The conclusion of the 2017 Atlantic hurricane season on Nov. 30 likely comes as welcome news to those who were impacted by tropical activity in the US, Caribbean, and Central America. While individuals should take advantage of this respite in activity to rebuild devastated communities, it is never too early to start thinking about next year's hurricane season. Individuals and organizations with tropical vulnerabilities should remain vigilant and review contingency plans, particularly following the hyperactive 2017 Atlantic hurricane season.
2017 Atlantic Hurricane Season Summary
Of the 17 named systems that developed during the 2017 season, 10 reached hurricane-strength. All of the hurricanes occurred consecutively, resulting in the first back-to-back succession of 10 hurricanes since 1893. Six of the storms reached major (Category 3 or above) hurricane strength. Most notably, 2017 was the costliest hurricane season on record, with some estimates reaching over USD 365 billion. Most of this damage cost is attributed to hurricanes Harvey, Irma, and Maria which devastated parts of the US and Caribbean.
La Niña Development
It will likely take years for some countries to recover to pre-2017 status, suggesting that the 2018 Atlantic hurricane season could complicate efforts in the region to revitalize infrastructure and boost tourism. Although the official start of next year's season is six months away, current atmospheric conditions could play a role in the number and intensity of future storms. The La Niña phase of the El Niño-Southern Oscillation (ENSO) weather pattern materialized in October and early November, and is a key driver in atmospheric conditions in the tropics. During a La Niña phase, colder-than-normal sea surface temperatures occur in the central and eastern equatorial Pacific Ocean. This weather pattern reduces wind shear (defined as changing wind direction and speed throughout the atmosphere) in the Atlantic basin. Since wind shear tends to rip developing tropical systems apart, a La Niña phase of the ENSO correlates with enhanced activity in the Atlantic Ocean and Caribbean.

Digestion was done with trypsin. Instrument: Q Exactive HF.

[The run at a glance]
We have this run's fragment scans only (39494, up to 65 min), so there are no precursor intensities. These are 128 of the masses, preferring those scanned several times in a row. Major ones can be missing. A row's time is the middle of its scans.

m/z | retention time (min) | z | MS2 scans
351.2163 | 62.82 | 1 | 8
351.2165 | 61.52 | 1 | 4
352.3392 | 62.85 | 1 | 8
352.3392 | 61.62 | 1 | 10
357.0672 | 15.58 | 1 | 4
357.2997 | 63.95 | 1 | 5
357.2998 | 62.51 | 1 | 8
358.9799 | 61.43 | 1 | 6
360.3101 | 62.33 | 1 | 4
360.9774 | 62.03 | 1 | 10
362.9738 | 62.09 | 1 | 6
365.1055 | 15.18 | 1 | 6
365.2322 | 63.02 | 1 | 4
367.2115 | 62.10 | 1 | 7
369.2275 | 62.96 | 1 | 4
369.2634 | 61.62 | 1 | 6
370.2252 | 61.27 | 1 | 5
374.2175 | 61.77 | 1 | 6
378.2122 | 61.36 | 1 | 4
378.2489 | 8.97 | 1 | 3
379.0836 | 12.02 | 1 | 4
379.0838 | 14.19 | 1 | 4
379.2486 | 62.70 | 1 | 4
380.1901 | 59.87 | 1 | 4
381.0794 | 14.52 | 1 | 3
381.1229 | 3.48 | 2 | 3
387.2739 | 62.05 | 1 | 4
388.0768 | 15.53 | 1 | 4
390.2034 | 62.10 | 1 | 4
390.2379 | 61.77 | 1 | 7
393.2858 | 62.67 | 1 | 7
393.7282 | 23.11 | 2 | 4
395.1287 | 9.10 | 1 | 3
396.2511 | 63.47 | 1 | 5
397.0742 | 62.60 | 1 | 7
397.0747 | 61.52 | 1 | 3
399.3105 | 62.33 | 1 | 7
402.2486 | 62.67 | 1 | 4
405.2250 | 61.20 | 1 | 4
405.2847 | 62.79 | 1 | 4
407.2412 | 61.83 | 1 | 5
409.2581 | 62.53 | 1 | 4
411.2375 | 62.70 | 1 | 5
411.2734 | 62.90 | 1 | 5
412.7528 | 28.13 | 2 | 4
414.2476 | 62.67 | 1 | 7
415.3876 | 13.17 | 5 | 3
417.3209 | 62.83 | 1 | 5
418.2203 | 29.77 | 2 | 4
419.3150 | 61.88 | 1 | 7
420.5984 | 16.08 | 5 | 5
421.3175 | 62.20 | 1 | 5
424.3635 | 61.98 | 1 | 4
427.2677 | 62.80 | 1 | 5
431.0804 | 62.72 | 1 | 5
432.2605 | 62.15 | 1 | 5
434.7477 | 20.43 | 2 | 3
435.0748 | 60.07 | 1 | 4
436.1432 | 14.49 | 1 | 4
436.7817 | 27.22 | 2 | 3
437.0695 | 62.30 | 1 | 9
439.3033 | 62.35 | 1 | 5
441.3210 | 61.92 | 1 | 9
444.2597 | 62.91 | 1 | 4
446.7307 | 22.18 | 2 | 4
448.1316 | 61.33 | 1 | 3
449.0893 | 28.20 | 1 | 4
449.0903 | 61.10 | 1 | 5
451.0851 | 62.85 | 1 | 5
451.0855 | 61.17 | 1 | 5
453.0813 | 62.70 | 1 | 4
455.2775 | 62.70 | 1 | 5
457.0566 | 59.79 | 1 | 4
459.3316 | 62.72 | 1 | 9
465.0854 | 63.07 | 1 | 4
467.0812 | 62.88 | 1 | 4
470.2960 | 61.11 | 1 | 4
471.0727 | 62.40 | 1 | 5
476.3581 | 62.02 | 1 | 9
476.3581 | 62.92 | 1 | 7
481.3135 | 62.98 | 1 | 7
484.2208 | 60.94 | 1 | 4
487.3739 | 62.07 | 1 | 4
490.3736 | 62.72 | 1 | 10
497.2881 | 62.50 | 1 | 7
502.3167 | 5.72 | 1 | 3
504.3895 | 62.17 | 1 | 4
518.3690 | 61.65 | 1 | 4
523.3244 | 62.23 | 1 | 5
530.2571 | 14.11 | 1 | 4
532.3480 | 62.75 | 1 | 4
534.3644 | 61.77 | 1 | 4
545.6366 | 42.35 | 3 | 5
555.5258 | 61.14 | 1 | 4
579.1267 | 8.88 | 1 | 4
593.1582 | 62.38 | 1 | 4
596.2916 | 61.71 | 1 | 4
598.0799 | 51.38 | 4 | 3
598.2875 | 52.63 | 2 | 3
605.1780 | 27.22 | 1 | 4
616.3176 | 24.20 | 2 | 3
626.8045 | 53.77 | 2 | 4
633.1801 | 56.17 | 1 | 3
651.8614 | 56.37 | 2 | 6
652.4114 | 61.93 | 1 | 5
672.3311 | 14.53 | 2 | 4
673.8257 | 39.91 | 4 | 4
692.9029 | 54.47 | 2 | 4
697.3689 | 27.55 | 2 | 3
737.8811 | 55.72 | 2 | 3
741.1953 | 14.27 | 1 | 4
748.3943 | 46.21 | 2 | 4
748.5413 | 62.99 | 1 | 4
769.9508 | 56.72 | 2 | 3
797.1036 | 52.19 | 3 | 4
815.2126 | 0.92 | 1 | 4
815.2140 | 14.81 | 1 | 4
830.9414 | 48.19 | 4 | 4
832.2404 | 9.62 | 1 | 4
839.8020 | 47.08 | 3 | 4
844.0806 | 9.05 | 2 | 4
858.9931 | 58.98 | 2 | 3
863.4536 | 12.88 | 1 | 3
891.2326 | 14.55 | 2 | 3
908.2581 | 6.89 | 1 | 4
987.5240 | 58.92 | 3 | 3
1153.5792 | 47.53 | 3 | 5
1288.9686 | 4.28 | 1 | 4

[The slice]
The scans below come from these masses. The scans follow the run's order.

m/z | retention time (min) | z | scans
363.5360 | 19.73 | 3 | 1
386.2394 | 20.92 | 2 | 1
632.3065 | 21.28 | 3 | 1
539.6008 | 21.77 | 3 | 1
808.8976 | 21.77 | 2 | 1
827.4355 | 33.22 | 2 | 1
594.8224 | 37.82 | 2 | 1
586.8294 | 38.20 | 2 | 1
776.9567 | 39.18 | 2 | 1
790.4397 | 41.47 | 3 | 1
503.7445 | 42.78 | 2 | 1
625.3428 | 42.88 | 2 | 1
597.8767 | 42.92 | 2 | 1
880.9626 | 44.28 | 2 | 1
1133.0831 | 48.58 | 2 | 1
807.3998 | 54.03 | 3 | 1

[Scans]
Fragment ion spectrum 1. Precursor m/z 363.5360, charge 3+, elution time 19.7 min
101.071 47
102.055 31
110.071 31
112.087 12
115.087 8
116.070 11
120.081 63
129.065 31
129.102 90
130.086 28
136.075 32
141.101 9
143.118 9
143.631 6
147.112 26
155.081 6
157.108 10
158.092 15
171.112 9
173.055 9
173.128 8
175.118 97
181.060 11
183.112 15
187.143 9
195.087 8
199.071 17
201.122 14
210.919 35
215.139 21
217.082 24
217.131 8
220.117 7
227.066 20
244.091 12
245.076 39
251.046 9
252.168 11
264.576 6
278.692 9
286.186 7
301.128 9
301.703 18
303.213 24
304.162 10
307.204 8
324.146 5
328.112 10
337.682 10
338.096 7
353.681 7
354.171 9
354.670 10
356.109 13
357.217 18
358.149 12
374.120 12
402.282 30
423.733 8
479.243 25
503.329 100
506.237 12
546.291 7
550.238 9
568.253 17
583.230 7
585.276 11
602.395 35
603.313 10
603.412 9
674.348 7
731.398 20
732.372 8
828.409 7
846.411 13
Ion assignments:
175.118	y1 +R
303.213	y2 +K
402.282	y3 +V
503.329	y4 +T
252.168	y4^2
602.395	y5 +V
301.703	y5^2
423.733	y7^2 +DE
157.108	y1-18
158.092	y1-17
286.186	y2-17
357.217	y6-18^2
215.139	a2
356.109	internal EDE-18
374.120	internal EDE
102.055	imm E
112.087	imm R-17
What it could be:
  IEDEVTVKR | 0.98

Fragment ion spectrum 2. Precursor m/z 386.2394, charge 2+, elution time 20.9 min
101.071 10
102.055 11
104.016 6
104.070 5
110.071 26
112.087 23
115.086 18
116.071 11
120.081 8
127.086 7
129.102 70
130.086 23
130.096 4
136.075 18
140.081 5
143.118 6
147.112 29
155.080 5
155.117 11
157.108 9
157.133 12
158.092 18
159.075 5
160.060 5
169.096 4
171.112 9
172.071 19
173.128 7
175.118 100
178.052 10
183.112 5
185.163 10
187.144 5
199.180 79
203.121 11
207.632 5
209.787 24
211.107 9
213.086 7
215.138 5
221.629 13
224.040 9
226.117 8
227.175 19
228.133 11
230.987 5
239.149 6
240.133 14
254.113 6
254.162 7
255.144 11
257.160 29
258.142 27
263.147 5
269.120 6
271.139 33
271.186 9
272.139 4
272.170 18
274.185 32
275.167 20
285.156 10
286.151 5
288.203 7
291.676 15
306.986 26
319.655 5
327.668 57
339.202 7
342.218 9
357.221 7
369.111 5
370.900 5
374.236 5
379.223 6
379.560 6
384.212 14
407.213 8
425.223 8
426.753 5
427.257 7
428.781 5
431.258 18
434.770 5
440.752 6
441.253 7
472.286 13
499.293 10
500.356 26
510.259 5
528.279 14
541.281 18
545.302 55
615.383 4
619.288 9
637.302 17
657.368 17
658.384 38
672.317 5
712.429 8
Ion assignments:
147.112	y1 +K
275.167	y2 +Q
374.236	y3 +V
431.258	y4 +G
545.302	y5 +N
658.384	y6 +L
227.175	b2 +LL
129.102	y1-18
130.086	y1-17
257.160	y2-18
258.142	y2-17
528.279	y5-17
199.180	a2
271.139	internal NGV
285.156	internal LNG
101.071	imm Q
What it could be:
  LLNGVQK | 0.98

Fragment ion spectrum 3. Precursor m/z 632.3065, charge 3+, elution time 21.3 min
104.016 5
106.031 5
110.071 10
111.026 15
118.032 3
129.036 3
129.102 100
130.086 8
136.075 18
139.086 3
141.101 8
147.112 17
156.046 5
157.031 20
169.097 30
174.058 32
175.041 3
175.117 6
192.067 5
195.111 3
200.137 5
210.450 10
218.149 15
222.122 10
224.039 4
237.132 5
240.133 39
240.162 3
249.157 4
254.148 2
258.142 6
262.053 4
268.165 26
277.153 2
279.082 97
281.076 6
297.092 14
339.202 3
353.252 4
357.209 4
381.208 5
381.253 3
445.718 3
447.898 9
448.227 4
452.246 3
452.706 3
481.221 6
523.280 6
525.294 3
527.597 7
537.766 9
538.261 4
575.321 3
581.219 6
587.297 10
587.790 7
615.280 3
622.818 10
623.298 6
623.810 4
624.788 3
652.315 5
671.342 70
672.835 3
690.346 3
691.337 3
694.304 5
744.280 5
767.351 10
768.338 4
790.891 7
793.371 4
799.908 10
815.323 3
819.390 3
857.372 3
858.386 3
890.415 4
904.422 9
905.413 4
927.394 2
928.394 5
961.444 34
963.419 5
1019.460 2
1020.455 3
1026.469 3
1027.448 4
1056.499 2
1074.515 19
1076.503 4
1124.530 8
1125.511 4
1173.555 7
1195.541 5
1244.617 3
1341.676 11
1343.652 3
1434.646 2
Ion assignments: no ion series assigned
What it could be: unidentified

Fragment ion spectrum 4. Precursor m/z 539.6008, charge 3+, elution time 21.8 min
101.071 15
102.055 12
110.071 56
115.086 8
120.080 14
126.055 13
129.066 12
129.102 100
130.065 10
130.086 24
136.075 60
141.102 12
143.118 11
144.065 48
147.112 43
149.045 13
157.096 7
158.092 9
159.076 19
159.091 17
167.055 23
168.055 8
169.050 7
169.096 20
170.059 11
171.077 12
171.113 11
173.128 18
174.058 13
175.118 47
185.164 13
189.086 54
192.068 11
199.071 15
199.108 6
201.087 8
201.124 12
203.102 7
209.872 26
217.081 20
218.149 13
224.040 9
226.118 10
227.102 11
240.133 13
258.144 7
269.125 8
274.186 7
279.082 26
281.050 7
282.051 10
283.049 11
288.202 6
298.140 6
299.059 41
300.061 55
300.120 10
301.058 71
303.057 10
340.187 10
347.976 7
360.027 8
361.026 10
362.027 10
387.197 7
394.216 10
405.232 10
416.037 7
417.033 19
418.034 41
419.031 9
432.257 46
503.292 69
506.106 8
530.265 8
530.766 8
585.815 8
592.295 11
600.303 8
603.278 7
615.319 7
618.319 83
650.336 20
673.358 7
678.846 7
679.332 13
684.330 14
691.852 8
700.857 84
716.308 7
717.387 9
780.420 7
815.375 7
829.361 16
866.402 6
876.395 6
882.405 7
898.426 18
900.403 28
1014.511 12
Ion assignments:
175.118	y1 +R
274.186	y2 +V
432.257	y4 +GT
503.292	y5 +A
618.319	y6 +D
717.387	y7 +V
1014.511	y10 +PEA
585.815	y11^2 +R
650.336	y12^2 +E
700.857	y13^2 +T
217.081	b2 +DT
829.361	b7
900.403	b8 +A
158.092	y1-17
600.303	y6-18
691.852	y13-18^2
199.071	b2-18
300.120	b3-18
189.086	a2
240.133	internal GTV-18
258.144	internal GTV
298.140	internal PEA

Forecasts indicate that, while the current La Niña event is somewhat weak, it has a strong potential to continue through at least April 2018, and possibly longer. Even if La Niña dissipates before the start of the 2018 Atlantic hurricane season on June 1, there is no guarantee that an El Niño phase (which typically correlates with reduced tropical activity) will immediately develop. It can take months for the ENSO cycle to transition between phases, meaning there is a possibility for an average or above average number of tropical systems in the Atlantic basin in 2018.
Caveats to Consider
While it is important to factor the ENSO weather pattern into seasonal forecasts, it should be noted that other teleconnections - defined as large-scale, persistent anomalies in atmospheric circulation and pressure - also play a role in tropical activity. In addition, relying too heavily on ENSO forecasts can be detrimental to predictions of tropical activity. For example, an El Niño was predicated to develop prior to the start of the 2017 hurricane season, leading some forecasters to anticipate lower than normal tropical activity. Ultimately, this ENSO phase failed to develop. Regardless of the long-term seasonal forecast, it is still important rebuild devastated communities, and begin thinking of how to best prepare for the next round of tropical systems during the off-season.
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